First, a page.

3 flaws in San Diego’s minimum wage hike proposal


By Bre Payton | Watchdog.org

If San Diego’s proposed minimum-wage hike is passed, employers won’t be able to predict the increase from year to year.

PROBLEM: San Diego shouldn’t base their minimum wage increase around inflation, an economist says.

The proposal would set wages at a cool $11.50 an hour by 2017. Then beginning in 2019, the minimum wage would increase annually based on the inflation rate in the previous year.

The rate of inflation would be determined by the Consumer Price Index for Urban Wage Earners and Clerical Workers, which looks at the changes in costs of goods from year to year.

Watchdog.org spoke with James Sherk, a senior policy analyst for labor economics for the Heritage Foundation about San Diego’s proposal.

Bottom line, Sherk said that tying minimum wage increases to the CPI would be like setting it on a dysfunctional kind of autopilot.

Here’s why:

1. The CPI isn’t accurate.

It over estimates inflation.

Because it doesn’t adapt quickly and accurately enough to changes in the market (like new products, changes in quality of consumer behavior), the index is artificially inflating the inflation rate — by a rate of 1 percent each year.

But the CPI won’t get changed anytime soon as both the tax brackets and the Social Security costs are adjusted according to the way the CPI is being calculated, Sherk said.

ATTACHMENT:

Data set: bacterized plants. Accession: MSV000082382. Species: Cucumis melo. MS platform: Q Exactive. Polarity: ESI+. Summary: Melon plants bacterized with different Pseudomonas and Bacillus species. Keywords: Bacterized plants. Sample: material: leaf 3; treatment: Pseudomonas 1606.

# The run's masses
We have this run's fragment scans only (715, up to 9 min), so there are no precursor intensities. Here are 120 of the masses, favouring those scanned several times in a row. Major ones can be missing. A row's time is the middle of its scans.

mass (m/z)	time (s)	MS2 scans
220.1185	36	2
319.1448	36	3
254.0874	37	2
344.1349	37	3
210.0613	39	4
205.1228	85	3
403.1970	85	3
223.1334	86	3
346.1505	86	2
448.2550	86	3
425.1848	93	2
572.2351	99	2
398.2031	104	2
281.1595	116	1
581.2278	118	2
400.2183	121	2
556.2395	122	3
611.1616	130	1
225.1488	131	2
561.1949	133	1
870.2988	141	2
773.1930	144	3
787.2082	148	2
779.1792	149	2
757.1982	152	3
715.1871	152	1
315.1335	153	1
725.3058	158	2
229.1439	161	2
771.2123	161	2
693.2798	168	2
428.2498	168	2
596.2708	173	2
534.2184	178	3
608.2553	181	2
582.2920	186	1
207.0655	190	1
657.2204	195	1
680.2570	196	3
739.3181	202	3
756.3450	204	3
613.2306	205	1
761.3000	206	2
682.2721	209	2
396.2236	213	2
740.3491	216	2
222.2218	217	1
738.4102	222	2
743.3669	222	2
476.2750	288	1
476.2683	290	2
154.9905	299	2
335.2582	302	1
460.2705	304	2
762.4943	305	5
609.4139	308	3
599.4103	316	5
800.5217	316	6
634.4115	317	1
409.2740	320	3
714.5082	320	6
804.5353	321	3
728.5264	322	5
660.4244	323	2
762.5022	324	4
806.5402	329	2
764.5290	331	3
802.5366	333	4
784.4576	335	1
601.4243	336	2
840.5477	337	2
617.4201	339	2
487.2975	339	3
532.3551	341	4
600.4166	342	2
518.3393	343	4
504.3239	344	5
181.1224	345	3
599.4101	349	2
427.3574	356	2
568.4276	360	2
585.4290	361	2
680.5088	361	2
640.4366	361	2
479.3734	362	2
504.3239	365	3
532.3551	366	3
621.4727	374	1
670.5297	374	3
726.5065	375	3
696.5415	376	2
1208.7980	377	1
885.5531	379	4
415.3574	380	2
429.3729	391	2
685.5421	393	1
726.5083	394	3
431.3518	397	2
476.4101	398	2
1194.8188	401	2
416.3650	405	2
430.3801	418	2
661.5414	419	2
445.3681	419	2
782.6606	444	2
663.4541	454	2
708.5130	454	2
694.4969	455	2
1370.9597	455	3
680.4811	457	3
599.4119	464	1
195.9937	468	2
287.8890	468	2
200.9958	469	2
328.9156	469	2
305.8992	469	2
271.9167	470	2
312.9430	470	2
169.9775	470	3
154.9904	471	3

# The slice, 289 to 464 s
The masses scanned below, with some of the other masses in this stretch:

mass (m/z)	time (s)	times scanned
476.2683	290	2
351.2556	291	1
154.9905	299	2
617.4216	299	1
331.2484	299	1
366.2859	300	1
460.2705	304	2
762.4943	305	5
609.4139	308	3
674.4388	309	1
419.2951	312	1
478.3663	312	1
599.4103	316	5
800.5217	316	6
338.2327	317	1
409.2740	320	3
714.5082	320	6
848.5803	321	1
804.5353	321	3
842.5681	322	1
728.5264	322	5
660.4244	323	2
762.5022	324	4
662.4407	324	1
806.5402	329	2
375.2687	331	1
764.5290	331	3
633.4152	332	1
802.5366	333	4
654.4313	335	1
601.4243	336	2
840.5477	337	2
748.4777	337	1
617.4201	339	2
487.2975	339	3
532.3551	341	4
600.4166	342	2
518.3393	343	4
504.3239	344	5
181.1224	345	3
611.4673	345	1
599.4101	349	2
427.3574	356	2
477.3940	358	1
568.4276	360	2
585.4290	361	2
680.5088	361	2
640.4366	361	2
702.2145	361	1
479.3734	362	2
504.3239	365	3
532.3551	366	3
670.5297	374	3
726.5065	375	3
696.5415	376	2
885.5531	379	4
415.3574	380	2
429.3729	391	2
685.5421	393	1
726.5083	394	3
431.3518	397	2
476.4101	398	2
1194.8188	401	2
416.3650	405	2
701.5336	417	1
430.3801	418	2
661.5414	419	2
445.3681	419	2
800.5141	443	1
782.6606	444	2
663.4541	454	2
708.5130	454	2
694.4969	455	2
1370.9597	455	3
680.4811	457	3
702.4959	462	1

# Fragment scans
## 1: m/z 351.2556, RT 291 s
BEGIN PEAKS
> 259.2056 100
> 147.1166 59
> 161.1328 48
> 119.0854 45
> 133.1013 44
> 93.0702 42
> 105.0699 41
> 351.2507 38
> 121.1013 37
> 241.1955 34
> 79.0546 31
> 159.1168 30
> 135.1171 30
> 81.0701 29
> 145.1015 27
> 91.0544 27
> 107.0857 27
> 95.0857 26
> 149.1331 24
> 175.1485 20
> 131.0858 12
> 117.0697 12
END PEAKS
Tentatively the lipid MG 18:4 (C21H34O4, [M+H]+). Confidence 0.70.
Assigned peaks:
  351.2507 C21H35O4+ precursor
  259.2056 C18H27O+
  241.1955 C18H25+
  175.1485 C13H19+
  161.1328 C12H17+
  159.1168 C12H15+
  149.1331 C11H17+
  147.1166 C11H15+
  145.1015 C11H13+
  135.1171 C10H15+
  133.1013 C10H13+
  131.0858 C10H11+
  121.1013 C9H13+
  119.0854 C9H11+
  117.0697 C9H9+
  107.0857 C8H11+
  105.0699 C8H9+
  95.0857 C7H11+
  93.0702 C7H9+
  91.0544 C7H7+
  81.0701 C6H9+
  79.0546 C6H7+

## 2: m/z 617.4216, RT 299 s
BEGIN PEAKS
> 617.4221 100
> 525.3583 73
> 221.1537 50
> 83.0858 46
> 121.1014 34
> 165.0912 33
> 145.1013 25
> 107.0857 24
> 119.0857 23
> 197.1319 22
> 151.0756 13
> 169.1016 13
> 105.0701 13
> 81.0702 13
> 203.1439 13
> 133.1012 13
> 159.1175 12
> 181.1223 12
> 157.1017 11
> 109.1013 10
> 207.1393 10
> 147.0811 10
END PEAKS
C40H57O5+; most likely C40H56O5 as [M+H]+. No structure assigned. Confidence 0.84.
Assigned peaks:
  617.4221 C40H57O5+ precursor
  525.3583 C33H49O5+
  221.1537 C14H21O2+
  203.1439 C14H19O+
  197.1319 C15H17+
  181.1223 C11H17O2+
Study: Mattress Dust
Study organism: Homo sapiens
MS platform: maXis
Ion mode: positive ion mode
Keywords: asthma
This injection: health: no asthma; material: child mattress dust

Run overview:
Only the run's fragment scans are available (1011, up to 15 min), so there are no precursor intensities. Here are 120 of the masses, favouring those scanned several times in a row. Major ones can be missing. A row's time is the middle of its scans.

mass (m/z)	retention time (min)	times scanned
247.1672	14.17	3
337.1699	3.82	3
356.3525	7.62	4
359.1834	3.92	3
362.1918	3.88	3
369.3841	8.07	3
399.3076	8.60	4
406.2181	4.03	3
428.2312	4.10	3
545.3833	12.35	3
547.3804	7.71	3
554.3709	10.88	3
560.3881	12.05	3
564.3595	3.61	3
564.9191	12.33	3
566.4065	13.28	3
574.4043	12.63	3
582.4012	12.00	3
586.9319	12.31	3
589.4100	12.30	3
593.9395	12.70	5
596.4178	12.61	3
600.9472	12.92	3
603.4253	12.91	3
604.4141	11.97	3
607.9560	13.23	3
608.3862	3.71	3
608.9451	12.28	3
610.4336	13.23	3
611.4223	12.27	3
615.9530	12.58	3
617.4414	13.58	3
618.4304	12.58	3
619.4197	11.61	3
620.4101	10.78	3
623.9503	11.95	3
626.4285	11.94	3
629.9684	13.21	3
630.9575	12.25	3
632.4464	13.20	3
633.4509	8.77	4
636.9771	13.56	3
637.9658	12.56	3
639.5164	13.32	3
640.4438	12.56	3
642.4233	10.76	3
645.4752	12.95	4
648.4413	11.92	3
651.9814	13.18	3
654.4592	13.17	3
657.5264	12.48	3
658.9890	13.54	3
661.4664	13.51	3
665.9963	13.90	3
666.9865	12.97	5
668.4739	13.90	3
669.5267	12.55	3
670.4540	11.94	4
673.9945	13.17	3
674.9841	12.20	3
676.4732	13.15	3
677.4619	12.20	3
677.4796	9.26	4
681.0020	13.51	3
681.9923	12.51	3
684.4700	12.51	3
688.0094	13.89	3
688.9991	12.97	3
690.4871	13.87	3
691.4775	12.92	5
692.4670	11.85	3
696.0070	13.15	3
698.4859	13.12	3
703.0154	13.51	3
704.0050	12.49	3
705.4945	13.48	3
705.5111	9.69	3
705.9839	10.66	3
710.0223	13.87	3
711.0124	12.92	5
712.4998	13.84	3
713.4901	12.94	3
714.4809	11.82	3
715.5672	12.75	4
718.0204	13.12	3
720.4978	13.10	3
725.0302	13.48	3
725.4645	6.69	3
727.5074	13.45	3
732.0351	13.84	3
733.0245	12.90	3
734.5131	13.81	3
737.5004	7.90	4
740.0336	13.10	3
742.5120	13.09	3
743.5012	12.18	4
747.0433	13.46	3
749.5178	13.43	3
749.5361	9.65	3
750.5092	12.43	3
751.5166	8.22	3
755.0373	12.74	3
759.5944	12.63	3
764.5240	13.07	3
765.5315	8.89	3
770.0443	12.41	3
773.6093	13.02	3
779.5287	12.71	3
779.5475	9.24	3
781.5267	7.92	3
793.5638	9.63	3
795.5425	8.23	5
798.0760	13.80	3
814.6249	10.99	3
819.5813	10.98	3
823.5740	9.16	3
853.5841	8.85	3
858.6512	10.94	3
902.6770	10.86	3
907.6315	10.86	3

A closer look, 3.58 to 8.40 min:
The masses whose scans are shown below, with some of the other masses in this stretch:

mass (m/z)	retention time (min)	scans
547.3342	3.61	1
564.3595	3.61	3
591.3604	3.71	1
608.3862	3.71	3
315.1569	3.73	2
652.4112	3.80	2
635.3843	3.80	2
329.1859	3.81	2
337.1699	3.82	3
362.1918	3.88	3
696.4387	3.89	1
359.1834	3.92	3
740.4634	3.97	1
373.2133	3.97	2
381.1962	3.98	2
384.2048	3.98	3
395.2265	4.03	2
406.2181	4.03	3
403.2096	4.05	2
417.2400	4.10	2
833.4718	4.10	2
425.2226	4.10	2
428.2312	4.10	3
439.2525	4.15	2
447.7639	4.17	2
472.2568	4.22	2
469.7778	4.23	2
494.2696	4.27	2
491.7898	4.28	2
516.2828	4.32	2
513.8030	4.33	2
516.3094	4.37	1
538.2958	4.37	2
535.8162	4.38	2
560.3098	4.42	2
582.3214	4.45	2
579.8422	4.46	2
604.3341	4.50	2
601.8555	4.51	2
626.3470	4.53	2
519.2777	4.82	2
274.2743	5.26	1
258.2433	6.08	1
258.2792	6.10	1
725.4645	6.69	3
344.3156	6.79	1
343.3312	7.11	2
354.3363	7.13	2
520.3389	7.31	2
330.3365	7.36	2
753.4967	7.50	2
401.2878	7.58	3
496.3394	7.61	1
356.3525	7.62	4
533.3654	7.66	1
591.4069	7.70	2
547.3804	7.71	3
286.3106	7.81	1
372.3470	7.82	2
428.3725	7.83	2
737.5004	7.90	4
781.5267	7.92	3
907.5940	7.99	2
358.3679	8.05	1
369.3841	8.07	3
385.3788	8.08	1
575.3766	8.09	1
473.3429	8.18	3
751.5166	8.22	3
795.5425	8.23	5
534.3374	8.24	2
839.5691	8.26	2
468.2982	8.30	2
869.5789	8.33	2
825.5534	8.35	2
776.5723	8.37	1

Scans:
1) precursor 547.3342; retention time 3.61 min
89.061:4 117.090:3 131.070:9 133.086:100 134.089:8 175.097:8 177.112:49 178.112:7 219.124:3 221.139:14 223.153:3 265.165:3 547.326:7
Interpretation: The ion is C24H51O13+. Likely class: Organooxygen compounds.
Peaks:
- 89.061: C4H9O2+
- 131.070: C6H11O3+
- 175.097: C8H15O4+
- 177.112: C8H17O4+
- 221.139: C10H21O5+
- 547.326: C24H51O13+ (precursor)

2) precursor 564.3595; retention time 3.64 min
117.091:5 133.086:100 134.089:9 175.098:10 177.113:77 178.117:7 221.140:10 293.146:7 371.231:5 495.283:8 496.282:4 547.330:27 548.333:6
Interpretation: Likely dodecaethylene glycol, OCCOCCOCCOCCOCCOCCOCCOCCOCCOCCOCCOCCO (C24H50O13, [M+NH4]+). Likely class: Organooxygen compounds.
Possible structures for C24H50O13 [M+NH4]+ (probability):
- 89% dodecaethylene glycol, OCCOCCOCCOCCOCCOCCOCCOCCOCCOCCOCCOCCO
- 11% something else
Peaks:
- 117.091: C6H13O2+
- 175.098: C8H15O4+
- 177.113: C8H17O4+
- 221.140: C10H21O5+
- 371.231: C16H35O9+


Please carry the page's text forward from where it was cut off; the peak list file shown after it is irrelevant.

“To adjust that is highly controversial with both parties,” he said.

2. The economy isn’t ready.

The rate of inflation right now is the lowest since the recession. But it’s the same rate it was in August 2003, which was feeling the aftershocks of the 2001 recession and spike in inflation, he said.

Chris Duggan of The California Restaurant Association wrote a letter to San Diego City Council President Todd Gloria that adjusting the rate according to the index would be “disastrous,” the Voice of San Diego reported.

“By tying increases in the minimum wage to a single economic factor (inflation) and ignoring other factors such as the strength of the job market, indexing will inevitably result in increases in the minimum wage at times when the local economy is ill suited to absorb new cost pressures,” Duggan wrote.

3. It doesn’t accurately reflect what’s going on in the economy.

The economy fluctuates, and the CPI can’t predict that, Sherk said.

An example would be Florida’s decision to index the minimum wage just before the 2008 Great Recession hit.

In 2007, Florida minimum wage requirements began to adjust according to the inflation rate as determined by the CPI after voters approved a 2004 ballot initiative.

At that time states didn’t see the housing bubble coming, and they suffered some of the worst effects from the housing market crash. If they knew that was coming they probably wouldn’t have pushed the automatic increase, Sherk said.

“Putting it (minimum wage on) auto pilot isn’t good because it doesn’t reflect what’s going on with the economy. But if you are going to set to to autopilot, then use an accurate measure of inflation,” Sherk said.

He recommended using the Personal Consumption Expenditures Price Index, which both the Congressional Budget Office and the Federal Reserve use.

The PCE takes out volatile goods like fuel and food while accounting for inflation, while the CPI leaves them in.

Contact Bre Payton at bpayton@watchdog.org, or follow her on Twitter @bre_payton.